A further difference between the hereinbefore mentioned embodiments is the presence of a delay control component 66 and an oscillator timer 68 in the circuit 12'. The delay control component 66 is connected to the oscillator timer 68 which is in turn connected to the control logic component 50'. The delay control component 66 and the oscillator timer 68 allow for a fourth control logic operational mode.

In the fourth control logic operational mode, the dimmer-type device 10' allows the user to perform the same functions as hereinbefore described in the third mode. The fourth mode however incorporates a new, so-called "doze" function. With this new function, whenever the user actuates the dimmer-type device 10' so as to turn off the incandescent lamp IL, the latter is not immediately turned off completely.

Instead, the dimmer-type device 10' first reduces the brightness of the light generated by the incandescent lamp IL to a predetermined intermediate level. The brightness of the light emitted by the incandescent lamp IL is kept at the predetermined intermediate level for a first predetermined time. Once the first predetermined time period has elapsed, the brightness level of the light generated by the incandescent lamp IL is gradually turned off over a second predetermined time period until the incandescent lamp IL is completely turned off. The incandescent lamp IL remains turned off until it is turned on again using the dimmer-type device 10'.

Typically, the brightness level is initially reduced by approximately thirty-five percent so that the user notices the abrupt change in brightness level indicating that the turn off command was actually received by the dimmer-type device 10'. Typically, the first predetermined time period is in the range of ten seconds while the second predetermined time period is in the range of two seconds.

The purpose of this new function exclusive to the fourth mode, is to allow a user to activate the dimmer-type device 10' so as to turn off the incandescent lamp IL and allow the user a predetermined amount of time to perform certain tasks before the incandescent lamp IL is totally turned off.

This function can prove to be useful in a variety of situations. One typical example is a situation wherein the incandescent lamp IL is used as a bedside lamp positioned adjacent a bed in a large bedroom wherein the dimmer-type device 10' is in a substantially remote location relatively to the incandescent lamp IL. In such an instance, the user is given the opportunity to activate the dimmer-type device 10' so as to send a command to the incandescent lamp IL in order to turn off the latter while beneficiating from a predetermined period during which the incandescent lamp IL is not totally turned off thus allowing the user to reach the bed while moving in a relatively illuminating environment. The dimmer-type device 10' can be set so that when the user reaches the bed, the predetermined time period lapses and the incandescent lamp IL totally turns off.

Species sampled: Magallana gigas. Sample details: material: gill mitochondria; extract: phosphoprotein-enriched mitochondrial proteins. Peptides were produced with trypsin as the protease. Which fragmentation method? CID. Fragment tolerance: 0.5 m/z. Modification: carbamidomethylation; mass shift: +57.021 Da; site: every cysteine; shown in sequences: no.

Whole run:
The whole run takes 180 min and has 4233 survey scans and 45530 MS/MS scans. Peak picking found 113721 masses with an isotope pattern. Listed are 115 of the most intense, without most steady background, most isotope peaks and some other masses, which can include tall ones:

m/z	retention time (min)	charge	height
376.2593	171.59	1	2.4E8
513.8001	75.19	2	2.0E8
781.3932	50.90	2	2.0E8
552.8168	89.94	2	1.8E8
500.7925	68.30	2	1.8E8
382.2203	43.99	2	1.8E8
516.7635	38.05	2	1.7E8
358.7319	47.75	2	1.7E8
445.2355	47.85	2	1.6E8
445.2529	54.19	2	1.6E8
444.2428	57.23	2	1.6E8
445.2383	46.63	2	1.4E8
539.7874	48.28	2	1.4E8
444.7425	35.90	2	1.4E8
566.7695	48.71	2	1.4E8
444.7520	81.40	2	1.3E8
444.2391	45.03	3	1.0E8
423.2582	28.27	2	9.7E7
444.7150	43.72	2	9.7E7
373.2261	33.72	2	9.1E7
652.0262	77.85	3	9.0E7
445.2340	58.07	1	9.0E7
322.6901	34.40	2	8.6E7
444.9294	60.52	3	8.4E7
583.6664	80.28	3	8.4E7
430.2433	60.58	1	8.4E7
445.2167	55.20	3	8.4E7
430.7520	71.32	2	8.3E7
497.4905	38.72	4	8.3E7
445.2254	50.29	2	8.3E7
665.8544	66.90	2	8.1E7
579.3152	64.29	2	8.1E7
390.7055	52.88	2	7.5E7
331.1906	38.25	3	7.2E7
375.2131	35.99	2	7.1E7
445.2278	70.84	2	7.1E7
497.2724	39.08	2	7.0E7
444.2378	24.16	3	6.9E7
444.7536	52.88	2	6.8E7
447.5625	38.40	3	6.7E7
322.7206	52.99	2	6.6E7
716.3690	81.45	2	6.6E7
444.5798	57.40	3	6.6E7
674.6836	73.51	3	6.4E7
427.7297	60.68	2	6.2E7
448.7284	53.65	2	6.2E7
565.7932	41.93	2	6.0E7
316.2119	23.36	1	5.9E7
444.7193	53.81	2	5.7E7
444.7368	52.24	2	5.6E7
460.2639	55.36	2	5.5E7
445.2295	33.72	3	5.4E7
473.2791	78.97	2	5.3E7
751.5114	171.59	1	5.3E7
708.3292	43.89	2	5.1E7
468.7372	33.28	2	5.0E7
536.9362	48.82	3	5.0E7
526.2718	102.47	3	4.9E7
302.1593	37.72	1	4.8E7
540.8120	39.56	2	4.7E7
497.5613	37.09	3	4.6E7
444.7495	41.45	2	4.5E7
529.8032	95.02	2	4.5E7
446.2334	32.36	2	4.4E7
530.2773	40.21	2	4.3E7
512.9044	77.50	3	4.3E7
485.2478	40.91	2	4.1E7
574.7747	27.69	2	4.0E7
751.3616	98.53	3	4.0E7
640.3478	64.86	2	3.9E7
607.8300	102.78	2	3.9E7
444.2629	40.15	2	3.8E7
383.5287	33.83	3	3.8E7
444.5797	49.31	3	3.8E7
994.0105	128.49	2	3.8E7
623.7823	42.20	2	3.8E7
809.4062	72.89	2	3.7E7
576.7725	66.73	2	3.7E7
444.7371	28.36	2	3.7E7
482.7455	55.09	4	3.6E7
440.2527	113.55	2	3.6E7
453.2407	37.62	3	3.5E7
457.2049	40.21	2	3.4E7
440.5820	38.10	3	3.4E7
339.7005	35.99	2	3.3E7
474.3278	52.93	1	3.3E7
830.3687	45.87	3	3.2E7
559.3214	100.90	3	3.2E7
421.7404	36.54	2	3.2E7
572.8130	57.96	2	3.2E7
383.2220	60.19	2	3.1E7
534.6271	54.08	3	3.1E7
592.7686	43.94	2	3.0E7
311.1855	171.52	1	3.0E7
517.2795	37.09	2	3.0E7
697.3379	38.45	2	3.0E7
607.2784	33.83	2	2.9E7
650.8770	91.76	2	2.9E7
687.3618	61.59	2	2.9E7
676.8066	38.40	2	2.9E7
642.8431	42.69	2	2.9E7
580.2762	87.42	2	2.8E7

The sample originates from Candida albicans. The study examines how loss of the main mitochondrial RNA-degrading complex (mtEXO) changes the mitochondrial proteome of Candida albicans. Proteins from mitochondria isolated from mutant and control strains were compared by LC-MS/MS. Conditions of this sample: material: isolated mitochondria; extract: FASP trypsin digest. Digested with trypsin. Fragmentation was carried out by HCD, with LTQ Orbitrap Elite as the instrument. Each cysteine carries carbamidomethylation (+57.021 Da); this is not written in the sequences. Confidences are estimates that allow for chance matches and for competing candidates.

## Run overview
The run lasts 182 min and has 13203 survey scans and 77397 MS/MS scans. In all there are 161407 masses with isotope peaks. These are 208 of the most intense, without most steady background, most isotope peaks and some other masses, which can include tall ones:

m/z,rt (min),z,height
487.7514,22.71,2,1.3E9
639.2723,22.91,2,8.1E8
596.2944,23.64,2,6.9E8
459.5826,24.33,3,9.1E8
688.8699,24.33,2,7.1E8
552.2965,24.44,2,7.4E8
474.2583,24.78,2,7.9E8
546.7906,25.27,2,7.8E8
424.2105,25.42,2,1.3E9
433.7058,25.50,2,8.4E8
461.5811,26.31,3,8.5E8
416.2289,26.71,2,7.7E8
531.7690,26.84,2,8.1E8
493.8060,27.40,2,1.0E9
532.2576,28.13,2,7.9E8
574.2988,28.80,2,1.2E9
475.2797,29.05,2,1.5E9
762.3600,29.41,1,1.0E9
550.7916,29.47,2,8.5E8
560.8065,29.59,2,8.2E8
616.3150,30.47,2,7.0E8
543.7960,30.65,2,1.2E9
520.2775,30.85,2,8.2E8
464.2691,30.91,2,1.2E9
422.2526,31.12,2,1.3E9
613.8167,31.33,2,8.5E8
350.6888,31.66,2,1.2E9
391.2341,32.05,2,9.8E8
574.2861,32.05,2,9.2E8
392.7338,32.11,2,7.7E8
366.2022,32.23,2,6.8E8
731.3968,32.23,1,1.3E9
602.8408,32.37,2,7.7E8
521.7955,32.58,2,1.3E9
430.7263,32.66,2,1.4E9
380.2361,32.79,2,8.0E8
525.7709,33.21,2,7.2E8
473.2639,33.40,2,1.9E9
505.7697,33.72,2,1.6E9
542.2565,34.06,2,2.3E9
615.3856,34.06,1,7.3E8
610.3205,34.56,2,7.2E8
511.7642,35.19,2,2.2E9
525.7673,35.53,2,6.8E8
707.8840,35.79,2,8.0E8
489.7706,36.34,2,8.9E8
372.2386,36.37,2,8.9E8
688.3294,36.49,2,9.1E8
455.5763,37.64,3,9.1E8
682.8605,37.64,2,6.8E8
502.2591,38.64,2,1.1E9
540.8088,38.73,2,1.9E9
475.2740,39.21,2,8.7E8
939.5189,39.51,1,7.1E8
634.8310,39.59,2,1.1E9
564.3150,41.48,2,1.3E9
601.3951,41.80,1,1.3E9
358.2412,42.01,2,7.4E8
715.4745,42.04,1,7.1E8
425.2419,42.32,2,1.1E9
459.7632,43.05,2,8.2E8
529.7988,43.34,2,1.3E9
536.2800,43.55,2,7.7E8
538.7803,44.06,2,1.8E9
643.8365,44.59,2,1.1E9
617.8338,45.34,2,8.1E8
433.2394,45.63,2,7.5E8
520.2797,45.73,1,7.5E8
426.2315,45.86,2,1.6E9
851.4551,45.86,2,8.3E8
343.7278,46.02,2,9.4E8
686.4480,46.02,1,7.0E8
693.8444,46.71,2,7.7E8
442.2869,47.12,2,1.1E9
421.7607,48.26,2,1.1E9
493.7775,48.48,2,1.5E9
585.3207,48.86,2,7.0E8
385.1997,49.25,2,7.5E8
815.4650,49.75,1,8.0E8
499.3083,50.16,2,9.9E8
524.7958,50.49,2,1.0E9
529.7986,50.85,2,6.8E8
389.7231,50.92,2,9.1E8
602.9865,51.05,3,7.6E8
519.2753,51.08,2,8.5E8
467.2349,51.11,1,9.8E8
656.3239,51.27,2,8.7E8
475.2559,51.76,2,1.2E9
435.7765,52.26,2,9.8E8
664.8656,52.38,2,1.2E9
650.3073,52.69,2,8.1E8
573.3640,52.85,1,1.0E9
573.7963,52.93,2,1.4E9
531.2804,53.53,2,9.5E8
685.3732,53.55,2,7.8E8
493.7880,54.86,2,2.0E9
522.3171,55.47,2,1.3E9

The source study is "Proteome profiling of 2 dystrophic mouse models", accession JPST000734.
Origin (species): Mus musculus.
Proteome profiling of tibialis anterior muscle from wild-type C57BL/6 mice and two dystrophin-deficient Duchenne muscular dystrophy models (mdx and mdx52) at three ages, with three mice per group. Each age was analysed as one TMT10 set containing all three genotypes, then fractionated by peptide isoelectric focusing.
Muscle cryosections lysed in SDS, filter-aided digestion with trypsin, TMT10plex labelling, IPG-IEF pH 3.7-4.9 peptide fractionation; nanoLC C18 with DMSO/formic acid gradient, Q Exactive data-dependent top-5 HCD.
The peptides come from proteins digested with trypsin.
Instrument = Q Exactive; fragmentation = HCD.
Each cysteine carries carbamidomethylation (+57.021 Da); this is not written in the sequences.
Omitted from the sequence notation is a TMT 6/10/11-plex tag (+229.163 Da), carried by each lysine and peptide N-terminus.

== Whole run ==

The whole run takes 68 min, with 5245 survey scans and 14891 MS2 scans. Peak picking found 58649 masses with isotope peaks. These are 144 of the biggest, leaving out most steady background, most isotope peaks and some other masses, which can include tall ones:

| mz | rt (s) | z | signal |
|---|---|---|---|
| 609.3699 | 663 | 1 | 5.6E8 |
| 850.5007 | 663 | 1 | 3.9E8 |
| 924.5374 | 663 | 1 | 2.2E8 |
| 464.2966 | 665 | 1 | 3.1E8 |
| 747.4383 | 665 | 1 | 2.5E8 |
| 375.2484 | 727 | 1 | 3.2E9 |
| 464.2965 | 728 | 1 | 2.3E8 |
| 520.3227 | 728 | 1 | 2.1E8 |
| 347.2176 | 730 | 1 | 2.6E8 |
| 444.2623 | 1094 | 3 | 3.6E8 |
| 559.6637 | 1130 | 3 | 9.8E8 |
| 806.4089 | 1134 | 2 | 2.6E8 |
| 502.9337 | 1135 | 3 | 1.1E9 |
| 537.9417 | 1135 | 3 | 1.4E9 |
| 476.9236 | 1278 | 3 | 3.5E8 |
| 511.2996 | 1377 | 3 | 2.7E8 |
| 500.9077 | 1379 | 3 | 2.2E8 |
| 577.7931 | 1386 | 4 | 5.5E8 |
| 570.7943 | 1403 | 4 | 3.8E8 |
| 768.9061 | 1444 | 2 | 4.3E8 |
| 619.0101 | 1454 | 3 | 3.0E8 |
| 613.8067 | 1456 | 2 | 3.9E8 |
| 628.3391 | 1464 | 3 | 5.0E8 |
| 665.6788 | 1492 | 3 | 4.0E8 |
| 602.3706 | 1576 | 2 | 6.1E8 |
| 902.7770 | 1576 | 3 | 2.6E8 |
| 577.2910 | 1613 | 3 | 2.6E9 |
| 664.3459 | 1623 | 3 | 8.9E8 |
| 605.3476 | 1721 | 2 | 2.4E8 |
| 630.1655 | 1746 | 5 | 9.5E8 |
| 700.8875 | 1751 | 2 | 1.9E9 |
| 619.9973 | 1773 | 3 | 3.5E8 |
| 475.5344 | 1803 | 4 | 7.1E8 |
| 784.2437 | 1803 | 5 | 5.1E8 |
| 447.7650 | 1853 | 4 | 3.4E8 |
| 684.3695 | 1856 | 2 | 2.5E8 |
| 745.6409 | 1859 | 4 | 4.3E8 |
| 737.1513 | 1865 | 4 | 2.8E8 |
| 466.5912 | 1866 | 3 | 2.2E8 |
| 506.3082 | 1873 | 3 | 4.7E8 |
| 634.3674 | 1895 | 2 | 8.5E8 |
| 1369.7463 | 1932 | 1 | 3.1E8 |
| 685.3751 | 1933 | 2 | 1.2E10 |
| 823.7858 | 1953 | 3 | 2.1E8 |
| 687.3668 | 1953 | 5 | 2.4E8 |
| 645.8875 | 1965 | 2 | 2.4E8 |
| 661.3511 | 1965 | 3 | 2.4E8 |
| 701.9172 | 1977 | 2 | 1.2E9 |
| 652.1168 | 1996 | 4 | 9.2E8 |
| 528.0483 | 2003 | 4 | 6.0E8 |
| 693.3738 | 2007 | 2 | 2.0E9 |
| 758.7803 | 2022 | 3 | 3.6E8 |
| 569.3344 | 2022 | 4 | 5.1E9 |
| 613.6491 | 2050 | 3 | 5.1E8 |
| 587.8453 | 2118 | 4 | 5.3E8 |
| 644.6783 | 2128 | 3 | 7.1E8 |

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Referenced by
Citing PatentFiling datePublication dateApplicantTitle
US6595654 *Jul 23, 2001Jul 22, 2003Patrick Lem WashburnMultifunctional illumination system for furniture, and a bedstead of tubular construction employing this device
US7239810Jun 13, 2001Jul 3, 2007Veris Industries, LlcSystem for controlling an electrical device
US7973589Jul 10, 2009Jul 5, 2011Rothenberger David CMicro-controller-based electronic switch using a proximity detector to facilitate hands-free control of an AC device
Classifications
U.S. Classification323/322, 323/905, 323/323
International ClassificationH05B39/08, H05B37/02
Cooperative ClassificationH05B37/0227, H05B39/085, Y10S323/905
European ClassificationH05B39/08R2, H05B37/02B4
Legal Events
DateCodeEventDescription
Apr 2, 2002FPExpired due to failure to pay maintenance fee
Effective date: 20020127
Jan 28, 2002LAPSLapse for failure to pay maintenance fees
Aug 21, 2001REMIMaintenance fee reminder mailed
Nov 7, 1997ASAssignment
Owner name: LA SOCIETE NRJ ELECTRORNIQUE INC., CANADA
Free format text: ASSIGNMENT OF ASSIGNORS INTEREST;ASSIGNORS:SAINT-CYR, PIERRE;SAINT-CYR, NORMNAND;SAINT-CYR, MARC;AND OTHERS;REEL/FRAME:008803/0128
Effective date: 19970830